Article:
A casino is a place where people gamble by playing games of chance and skill. Casinos also feature elaborate architecture and design. There are more than a thousand casinos around the world. They range from Las Vegas-style mega-resorts to small pai gow parlors in New York City. Despite the variety, all casinos share some basic features.

Casinos make money by allowing patrons to gamble and by charging fees for services such as meals, drinks and rooms. Most casino games have a built-in advantage for the house, which can be as low as two percent. The casino makes up the difference through a fee charged to players, called the vig or rake. Casinos also profit from the fact that many of their patrons are tourists, who spend large amounts of money while they are there.

Something about gambling (perhaps the presence of large sums of money) seems to encourage cheating, stealing and scamming. For this reason casinos invest a lot of time and money in security. They have cameras that watch every table, window and doorway. They can even zoom in on suspicious patrons. There are more subtle ways to keep a tab on people, too. The way dealers shuffle and deal cards, the patterns of play among the regulars at a table and the expected reactions of players all follow certain conventions that can help spot abnormal behavior.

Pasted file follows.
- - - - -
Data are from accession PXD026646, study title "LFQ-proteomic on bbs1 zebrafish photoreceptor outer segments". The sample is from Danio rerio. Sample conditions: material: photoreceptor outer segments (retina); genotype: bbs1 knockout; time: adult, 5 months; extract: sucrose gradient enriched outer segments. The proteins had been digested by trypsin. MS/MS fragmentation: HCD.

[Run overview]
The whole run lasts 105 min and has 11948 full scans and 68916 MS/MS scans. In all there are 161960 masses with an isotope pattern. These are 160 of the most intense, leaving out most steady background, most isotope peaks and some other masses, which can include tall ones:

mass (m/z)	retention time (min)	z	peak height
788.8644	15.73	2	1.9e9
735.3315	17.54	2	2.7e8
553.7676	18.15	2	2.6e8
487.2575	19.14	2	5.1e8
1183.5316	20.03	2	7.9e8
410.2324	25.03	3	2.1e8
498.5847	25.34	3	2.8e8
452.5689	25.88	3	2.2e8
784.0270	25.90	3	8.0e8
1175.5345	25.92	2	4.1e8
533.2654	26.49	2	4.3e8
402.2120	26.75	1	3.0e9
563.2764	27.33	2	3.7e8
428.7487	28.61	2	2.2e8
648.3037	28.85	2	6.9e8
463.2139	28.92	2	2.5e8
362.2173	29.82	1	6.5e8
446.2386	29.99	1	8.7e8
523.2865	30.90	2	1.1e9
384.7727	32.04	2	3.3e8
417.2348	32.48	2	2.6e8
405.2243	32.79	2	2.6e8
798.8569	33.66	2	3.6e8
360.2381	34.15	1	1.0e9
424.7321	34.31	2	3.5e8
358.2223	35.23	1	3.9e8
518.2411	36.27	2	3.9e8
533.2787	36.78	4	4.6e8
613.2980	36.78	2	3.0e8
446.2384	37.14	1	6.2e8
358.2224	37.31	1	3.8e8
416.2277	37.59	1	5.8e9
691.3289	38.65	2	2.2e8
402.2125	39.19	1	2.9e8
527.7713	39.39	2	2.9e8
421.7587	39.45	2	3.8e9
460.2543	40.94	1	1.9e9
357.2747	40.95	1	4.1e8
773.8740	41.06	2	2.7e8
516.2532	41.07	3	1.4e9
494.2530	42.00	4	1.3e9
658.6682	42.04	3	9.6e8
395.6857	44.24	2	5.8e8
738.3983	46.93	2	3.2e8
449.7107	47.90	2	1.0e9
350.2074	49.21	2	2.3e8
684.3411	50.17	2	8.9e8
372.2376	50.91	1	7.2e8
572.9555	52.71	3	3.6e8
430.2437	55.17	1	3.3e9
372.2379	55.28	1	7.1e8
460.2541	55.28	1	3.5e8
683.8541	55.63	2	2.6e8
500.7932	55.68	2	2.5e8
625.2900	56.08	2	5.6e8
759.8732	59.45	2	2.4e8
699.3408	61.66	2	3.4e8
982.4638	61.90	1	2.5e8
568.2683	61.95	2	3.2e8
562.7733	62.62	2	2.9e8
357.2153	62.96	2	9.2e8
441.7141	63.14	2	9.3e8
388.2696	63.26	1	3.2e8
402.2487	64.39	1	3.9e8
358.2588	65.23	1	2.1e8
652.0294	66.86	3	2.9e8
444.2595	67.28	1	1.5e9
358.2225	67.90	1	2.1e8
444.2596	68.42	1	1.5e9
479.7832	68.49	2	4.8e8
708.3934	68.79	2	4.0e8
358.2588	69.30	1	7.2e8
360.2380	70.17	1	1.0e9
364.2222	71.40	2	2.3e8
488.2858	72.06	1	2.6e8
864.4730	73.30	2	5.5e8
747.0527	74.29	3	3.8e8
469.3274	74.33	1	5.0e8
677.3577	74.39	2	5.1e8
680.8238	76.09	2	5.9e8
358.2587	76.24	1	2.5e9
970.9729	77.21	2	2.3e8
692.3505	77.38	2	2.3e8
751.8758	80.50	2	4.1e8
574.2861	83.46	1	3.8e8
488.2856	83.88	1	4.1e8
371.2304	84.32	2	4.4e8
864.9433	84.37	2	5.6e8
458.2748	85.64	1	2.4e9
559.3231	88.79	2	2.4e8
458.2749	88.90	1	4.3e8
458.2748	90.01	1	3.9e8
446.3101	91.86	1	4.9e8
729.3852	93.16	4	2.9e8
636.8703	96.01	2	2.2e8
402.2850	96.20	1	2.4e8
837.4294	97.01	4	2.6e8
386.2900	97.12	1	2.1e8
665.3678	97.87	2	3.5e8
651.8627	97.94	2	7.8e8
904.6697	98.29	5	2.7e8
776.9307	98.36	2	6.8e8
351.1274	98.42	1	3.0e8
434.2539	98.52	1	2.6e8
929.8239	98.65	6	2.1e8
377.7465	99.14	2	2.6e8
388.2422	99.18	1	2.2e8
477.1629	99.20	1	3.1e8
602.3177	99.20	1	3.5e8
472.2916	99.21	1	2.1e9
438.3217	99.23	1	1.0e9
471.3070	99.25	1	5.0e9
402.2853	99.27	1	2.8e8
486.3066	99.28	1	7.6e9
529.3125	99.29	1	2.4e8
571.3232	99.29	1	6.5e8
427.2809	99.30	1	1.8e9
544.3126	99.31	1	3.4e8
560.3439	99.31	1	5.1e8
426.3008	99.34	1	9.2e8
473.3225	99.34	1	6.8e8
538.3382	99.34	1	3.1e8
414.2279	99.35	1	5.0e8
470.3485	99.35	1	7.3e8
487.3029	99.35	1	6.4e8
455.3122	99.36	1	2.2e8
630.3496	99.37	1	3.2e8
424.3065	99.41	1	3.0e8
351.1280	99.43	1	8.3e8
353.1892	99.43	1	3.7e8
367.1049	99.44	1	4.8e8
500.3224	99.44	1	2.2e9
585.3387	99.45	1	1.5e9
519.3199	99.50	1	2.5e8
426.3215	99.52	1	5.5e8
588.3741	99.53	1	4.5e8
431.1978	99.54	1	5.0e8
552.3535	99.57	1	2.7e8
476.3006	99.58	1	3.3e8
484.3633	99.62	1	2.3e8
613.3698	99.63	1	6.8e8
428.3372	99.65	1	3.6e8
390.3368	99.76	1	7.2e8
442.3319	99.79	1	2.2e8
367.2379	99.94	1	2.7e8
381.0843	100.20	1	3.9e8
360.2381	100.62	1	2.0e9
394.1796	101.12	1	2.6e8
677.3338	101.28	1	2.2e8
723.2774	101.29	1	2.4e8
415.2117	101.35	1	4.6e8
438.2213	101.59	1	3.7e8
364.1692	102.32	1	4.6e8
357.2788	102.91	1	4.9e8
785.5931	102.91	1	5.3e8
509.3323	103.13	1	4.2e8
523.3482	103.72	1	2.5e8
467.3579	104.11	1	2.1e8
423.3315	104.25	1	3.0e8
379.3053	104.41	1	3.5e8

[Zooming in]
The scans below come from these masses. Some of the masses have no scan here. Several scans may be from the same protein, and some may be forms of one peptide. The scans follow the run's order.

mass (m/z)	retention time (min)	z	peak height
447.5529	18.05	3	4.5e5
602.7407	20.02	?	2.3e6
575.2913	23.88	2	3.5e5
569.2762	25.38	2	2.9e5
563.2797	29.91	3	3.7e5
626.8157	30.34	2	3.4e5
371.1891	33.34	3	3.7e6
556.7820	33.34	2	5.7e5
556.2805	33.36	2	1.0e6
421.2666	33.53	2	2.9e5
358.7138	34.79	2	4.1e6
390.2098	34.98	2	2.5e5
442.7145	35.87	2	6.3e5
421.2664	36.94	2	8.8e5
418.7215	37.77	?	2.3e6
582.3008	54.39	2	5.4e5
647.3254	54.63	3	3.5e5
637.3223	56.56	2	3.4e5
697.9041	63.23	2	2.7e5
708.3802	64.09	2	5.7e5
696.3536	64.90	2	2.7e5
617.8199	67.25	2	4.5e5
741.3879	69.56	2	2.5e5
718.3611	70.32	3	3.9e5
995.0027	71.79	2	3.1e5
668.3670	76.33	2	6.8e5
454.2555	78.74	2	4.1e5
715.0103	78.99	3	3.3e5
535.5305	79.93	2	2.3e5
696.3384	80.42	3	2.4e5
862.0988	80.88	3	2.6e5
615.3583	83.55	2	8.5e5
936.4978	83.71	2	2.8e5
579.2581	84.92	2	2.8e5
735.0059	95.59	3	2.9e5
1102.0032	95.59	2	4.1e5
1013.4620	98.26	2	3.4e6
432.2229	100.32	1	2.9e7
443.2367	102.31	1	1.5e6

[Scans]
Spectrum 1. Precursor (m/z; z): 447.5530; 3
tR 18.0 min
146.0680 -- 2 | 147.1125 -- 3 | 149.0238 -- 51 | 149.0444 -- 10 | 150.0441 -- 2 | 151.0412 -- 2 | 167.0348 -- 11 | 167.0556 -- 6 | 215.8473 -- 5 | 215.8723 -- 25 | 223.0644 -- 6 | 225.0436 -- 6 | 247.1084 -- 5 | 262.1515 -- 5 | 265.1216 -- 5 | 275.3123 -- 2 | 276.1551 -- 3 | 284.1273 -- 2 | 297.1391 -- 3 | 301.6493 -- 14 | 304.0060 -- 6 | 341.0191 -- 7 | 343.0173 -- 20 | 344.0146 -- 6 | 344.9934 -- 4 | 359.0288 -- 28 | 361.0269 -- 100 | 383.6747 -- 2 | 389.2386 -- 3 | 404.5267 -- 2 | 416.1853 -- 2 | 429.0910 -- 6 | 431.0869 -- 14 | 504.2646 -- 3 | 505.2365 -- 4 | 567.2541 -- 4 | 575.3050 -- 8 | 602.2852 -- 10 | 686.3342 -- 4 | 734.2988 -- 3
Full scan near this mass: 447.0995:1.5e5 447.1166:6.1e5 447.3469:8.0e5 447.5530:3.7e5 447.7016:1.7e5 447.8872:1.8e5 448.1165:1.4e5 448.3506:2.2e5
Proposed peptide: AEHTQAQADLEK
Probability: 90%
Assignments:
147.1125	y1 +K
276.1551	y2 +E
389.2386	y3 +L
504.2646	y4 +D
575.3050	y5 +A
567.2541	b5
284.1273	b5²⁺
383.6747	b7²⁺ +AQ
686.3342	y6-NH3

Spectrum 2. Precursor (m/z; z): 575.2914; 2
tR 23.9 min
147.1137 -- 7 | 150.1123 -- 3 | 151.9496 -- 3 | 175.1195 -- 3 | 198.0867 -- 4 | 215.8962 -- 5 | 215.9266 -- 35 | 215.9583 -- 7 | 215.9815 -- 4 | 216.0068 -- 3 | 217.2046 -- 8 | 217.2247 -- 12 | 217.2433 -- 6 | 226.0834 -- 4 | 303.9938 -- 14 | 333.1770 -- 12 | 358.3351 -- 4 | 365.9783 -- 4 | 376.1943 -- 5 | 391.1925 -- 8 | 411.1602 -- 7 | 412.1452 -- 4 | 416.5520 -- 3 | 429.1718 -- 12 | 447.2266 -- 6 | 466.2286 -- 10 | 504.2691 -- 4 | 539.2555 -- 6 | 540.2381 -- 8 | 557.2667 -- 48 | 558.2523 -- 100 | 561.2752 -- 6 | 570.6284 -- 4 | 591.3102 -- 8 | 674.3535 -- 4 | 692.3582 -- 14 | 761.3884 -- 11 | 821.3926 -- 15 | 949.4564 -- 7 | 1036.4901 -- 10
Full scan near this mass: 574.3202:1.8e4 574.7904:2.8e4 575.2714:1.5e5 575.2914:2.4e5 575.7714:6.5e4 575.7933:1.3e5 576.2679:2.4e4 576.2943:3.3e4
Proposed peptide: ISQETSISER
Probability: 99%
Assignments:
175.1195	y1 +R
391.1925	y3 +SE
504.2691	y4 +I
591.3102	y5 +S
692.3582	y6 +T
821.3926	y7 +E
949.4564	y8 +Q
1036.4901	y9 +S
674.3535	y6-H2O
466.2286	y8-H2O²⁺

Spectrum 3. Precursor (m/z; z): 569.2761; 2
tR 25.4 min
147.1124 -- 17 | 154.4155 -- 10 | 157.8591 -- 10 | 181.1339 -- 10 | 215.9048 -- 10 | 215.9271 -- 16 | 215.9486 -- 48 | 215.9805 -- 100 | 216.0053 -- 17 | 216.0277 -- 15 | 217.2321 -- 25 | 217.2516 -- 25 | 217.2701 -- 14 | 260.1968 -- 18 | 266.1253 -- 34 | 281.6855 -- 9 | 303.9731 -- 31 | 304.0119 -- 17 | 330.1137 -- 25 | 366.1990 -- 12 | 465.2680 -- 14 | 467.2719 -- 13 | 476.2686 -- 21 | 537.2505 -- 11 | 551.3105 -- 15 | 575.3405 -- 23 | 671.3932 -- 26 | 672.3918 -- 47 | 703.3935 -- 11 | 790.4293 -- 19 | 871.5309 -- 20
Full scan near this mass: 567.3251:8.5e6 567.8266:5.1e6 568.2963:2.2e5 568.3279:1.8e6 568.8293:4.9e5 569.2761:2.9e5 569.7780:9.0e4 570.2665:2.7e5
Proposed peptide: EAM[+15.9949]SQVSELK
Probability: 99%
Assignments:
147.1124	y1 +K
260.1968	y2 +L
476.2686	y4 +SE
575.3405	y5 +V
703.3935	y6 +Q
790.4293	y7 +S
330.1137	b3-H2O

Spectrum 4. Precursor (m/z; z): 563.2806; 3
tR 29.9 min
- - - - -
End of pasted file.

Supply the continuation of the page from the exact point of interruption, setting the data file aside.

Some casinos have added a level of luxury to attract more sophisticated customers. For example, the Casino Baden in Germany was built to resemble an old spa town, and it has more than 130 slot machines and table games. It also offers a luxurious suite for high rollers.